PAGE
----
Dany Masse: 5% Masse has been one of the lone pleasant surprises in Hamilton this year. His offensive game has improved while he continues to progress defensively as well. That said, he still is more or less an afterthought, just organizational filler. If another team wants him, I don't think Pierre Gauthier would be asking for any sort of substantial return.
Blake Geoffrion: 1% He was targeted by the Habs in the Hal Gill deal. I'm sure he could be flipped in the right situation but they clearly see something in him and won't be willing to part with him unless there's a substantial overpayment coming the other way.
- Other somewhat notable players like Andrew Conboy and Brendon Nash are both pretty much done for the year (Conboy is confirmed, Nash suspected to be); as both will likely be qualified in the summer, their odds are basically zero of being dealt. Hunter Bishop is also suspected to be out for the year but as he almost assuredly won't be qualified, there's a chance he could be dealt in order to stay compliant with the 50-contract rule.
- Players such as Philip DeSimone are on AHL deals and can only be dealt in AHL-only trades which isn't the focus here.
- Veteran Bulldogs have been omitted from this list since they're not really prospects but with Hamilton all but out of it already, players like Alex Henry, Garrett Stafford, Joe Callahan, Nathan Lawson, and Brian Willsie could all be moved to teams looking for a veteran minor league presence.
I'm going to avoid most of the more prominent names as the likelihood of a top prospect being dealt I'd say are pretty slim. There are, however, a few other unsigned prospects that we could see moved where decisions will need to be made on their futures sooner than later. It's way too hard to forecast odds on these players so I'll just add some comments on each.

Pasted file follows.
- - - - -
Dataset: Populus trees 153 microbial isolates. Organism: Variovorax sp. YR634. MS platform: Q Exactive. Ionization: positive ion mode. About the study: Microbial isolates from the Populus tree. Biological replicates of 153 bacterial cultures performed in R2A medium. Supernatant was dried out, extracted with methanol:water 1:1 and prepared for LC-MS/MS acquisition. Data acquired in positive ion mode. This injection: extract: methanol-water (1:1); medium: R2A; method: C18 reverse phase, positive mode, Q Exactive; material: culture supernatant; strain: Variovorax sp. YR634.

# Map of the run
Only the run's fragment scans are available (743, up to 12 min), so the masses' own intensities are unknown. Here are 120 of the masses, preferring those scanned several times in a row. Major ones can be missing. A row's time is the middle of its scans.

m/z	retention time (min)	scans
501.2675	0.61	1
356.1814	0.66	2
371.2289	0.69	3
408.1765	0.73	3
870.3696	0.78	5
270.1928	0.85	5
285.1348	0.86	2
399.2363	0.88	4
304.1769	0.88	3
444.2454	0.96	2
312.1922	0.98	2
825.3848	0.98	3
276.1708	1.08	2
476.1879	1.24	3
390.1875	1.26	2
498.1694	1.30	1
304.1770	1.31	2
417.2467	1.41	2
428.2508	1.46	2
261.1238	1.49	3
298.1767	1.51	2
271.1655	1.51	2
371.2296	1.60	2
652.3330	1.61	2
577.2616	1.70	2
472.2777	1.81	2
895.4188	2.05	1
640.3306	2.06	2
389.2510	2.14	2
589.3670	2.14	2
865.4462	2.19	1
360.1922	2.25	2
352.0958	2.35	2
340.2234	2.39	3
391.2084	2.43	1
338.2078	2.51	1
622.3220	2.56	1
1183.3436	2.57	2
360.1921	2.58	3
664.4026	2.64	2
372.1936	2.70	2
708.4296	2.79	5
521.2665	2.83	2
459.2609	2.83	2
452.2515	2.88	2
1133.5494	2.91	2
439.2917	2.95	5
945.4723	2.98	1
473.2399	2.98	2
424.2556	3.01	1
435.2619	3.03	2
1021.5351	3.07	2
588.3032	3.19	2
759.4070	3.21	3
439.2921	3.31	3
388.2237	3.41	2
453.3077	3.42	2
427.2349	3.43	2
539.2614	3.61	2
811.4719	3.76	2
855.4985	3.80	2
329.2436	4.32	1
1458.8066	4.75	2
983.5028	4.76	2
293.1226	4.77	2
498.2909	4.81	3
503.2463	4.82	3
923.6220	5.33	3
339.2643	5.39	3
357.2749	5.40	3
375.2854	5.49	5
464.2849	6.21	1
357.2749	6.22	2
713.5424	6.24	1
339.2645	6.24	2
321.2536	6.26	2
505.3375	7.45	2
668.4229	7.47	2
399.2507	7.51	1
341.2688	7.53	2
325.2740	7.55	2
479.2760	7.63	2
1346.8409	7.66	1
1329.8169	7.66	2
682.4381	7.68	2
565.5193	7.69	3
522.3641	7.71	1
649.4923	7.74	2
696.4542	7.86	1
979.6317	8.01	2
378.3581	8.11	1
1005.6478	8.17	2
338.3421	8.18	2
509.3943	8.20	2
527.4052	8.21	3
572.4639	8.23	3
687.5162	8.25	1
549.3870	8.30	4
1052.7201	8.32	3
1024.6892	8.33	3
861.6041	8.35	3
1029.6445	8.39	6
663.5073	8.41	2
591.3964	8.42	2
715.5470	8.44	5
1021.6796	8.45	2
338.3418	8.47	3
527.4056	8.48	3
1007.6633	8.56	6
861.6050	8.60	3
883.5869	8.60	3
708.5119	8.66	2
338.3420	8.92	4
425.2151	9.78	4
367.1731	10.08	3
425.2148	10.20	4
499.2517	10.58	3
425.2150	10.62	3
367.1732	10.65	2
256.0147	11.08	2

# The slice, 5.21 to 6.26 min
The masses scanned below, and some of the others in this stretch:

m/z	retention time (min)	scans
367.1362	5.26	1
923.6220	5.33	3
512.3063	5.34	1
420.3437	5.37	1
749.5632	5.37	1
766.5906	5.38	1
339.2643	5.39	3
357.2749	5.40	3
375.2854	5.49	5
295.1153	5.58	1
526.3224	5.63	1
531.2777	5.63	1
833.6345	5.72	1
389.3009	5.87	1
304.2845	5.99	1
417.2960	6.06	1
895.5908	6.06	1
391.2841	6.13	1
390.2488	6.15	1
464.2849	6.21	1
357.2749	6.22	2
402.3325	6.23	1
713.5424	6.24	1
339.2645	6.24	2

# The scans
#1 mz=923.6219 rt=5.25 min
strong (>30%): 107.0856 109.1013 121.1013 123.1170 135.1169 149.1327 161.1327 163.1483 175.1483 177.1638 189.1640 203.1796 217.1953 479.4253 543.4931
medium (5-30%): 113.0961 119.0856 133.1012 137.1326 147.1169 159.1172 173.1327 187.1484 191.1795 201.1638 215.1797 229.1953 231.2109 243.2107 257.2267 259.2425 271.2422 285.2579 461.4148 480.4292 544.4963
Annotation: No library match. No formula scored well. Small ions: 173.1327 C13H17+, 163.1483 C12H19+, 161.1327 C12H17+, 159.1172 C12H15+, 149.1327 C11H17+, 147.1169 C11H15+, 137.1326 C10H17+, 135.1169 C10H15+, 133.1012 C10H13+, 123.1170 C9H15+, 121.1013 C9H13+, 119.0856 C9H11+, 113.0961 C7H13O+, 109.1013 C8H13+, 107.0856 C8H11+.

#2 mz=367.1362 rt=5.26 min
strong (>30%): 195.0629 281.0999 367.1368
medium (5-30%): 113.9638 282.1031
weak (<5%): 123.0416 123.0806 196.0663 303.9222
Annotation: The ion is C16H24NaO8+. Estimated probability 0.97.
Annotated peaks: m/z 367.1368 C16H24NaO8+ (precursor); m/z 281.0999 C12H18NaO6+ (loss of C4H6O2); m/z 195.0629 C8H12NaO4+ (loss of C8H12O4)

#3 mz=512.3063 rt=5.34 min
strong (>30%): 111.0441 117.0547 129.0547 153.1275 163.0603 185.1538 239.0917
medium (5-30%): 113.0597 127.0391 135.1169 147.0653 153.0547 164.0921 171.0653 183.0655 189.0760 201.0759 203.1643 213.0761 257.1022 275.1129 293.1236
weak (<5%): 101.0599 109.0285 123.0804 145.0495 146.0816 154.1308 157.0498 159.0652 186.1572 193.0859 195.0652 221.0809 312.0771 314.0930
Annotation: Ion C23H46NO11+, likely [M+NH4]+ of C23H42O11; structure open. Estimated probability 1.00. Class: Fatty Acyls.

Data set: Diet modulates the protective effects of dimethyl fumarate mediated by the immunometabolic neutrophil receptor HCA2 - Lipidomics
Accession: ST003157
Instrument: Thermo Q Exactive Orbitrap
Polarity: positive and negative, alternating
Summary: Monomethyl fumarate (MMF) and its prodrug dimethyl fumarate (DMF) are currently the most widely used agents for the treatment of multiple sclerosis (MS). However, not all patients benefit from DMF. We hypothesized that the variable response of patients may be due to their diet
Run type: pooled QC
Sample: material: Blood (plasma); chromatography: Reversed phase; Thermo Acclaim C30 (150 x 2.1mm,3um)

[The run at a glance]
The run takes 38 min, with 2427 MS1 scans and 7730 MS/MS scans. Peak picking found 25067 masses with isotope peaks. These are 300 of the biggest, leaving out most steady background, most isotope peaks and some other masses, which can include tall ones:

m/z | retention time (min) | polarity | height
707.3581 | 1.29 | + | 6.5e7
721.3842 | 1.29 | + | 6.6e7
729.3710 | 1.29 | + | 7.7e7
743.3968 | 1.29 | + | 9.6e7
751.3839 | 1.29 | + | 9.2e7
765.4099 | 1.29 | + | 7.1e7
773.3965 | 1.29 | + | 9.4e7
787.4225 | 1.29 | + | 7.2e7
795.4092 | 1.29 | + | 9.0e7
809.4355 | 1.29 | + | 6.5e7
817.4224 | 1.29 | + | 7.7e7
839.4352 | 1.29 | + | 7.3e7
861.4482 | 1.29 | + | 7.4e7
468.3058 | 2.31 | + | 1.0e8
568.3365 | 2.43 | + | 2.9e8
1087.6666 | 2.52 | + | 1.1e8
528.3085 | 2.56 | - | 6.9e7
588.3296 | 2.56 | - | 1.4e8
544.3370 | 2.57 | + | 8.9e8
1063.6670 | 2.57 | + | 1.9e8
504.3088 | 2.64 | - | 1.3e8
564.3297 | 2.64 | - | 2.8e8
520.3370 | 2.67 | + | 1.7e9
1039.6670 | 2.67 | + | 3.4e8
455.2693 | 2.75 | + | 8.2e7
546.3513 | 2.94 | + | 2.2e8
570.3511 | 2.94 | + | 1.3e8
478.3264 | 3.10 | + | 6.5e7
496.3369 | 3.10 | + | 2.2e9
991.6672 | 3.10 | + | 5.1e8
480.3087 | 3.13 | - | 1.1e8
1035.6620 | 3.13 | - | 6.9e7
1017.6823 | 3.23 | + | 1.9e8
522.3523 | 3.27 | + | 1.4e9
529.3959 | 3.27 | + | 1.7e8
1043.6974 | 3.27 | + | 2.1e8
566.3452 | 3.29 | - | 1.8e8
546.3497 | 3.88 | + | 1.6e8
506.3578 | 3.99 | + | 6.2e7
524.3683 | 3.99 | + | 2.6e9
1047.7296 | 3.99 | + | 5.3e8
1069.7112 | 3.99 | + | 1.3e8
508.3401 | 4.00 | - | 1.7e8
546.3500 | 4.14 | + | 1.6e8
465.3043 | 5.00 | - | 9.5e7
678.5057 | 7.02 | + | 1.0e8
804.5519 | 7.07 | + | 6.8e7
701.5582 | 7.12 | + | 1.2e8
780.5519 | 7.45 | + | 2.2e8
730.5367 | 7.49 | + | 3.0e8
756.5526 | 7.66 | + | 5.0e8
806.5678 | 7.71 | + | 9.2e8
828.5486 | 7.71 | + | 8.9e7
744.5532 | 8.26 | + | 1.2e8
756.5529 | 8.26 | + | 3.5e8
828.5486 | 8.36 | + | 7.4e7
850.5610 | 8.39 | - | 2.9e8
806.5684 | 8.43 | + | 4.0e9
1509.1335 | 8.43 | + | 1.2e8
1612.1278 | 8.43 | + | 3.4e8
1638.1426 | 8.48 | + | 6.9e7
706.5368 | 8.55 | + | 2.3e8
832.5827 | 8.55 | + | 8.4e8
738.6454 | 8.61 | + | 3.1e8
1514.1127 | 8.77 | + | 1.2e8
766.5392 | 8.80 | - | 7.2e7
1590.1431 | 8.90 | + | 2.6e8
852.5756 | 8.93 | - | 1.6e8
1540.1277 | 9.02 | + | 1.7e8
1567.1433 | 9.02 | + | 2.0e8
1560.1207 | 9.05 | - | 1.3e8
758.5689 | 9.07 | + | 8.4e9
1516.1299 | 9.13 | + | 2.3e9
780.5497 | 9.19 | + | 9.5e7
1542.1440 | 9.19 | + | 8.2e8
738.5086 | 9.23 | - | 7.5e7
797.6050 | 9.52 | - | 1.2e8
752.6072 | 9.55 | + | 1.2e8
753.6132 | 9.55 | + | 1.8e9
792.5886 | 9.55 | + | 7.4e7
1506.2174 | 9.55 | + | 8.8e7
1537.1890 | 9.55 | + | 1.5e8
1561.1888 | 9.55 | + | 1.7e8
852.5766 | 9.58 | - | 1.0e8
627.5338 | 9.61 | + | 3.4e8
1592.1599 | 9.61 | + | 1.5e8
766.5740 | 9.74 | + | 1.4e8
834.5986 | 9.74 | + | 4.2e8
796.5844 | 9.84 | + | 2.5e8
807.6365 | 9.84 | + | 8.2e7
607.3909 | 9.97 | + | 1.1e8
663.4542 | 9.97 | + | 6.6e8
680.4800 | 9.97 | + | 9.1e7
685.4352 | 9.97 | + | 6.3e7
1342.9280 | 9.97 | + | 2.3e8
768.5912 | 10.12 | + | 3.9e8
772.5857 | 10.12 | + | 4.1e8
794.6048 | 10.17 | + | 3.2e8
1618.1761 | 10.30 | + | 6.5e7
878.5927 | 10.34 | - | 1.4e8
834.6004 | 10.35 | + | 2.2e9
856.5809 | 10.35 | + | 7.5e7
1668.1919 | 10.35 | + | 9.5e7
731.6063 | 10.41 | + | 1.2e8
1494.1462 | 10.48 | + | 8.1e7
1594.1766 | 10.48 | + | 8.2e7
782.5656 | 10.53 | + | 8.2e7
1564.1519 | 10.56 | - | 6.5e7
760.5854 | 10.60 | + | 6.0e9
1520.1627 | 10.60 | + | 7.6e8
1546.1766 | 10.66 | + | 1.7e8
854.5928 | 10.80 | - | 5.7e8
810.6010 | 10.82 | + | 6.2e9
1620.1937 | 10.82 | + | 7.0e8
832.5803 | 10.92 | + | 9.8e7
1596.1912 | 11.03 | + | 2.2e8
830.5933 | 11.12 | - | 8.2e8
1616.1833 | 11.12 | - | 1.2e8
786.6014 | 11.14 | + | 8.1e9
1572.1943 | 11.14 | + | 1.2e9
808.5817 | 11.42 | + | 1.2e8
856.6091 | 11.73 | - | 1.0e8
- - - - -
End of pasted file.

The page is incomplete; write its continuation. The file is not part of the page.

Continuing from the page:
Morgan Ellis: One of the biggest jumpers in this year's edition of our prospect rankings, he has taken off offensively and has become one of the QMJHL's most underrated threats from the blueline. If the Habs decide they don't want to sign him, they should be able to find a suitor for him without much difficulty.
Patrick Holland: The prospect that came to the Habs with Rene Bourque continues to steadily improve in the Western Hockey League. The Flames were hesitant to part with him as he is more than just a throw in despite his late draft spot. If Montreal tries to pick up a building block for the future, he will be a player teams ask about.
Scott Kishel: After being a frequent healthy scratch in his junior season at Minnesota-Duluth, he now is challenging for the team lead in points by a defenceman. He may very well have played his way to having a shot at getting signed somewhere which might make him useful as a throw-in in a trade.
Danny Kristo: There is some speculation that he plans to turn pro after his college season ends but because of the UFA loophole the league found out about during the offseason as the Islanders were exploited, there has to be a bit of uncertainty as Kristo qualifies to walk as a UFA late in the summer.
Magnus Nygren: Despite a hot start to the season, he hasn't been able to build off a second half that more or less got him noticed by scouts. As a result, he has likely dropped a few pegs down the organizational depth chart making him expendable.
Greg Pateryn: He is having a decent senior season at Michigan and will be able to turn pro in about 4-6 weeks if the Habs want him to. With the expected defensive turnover next season in Hamilton, they may not have a spot for him; if that's the case, they'd be wise to move him now.
Part two of this series will kick off our focus on the Habs with the goaltenders and defencemen and will appear later this week.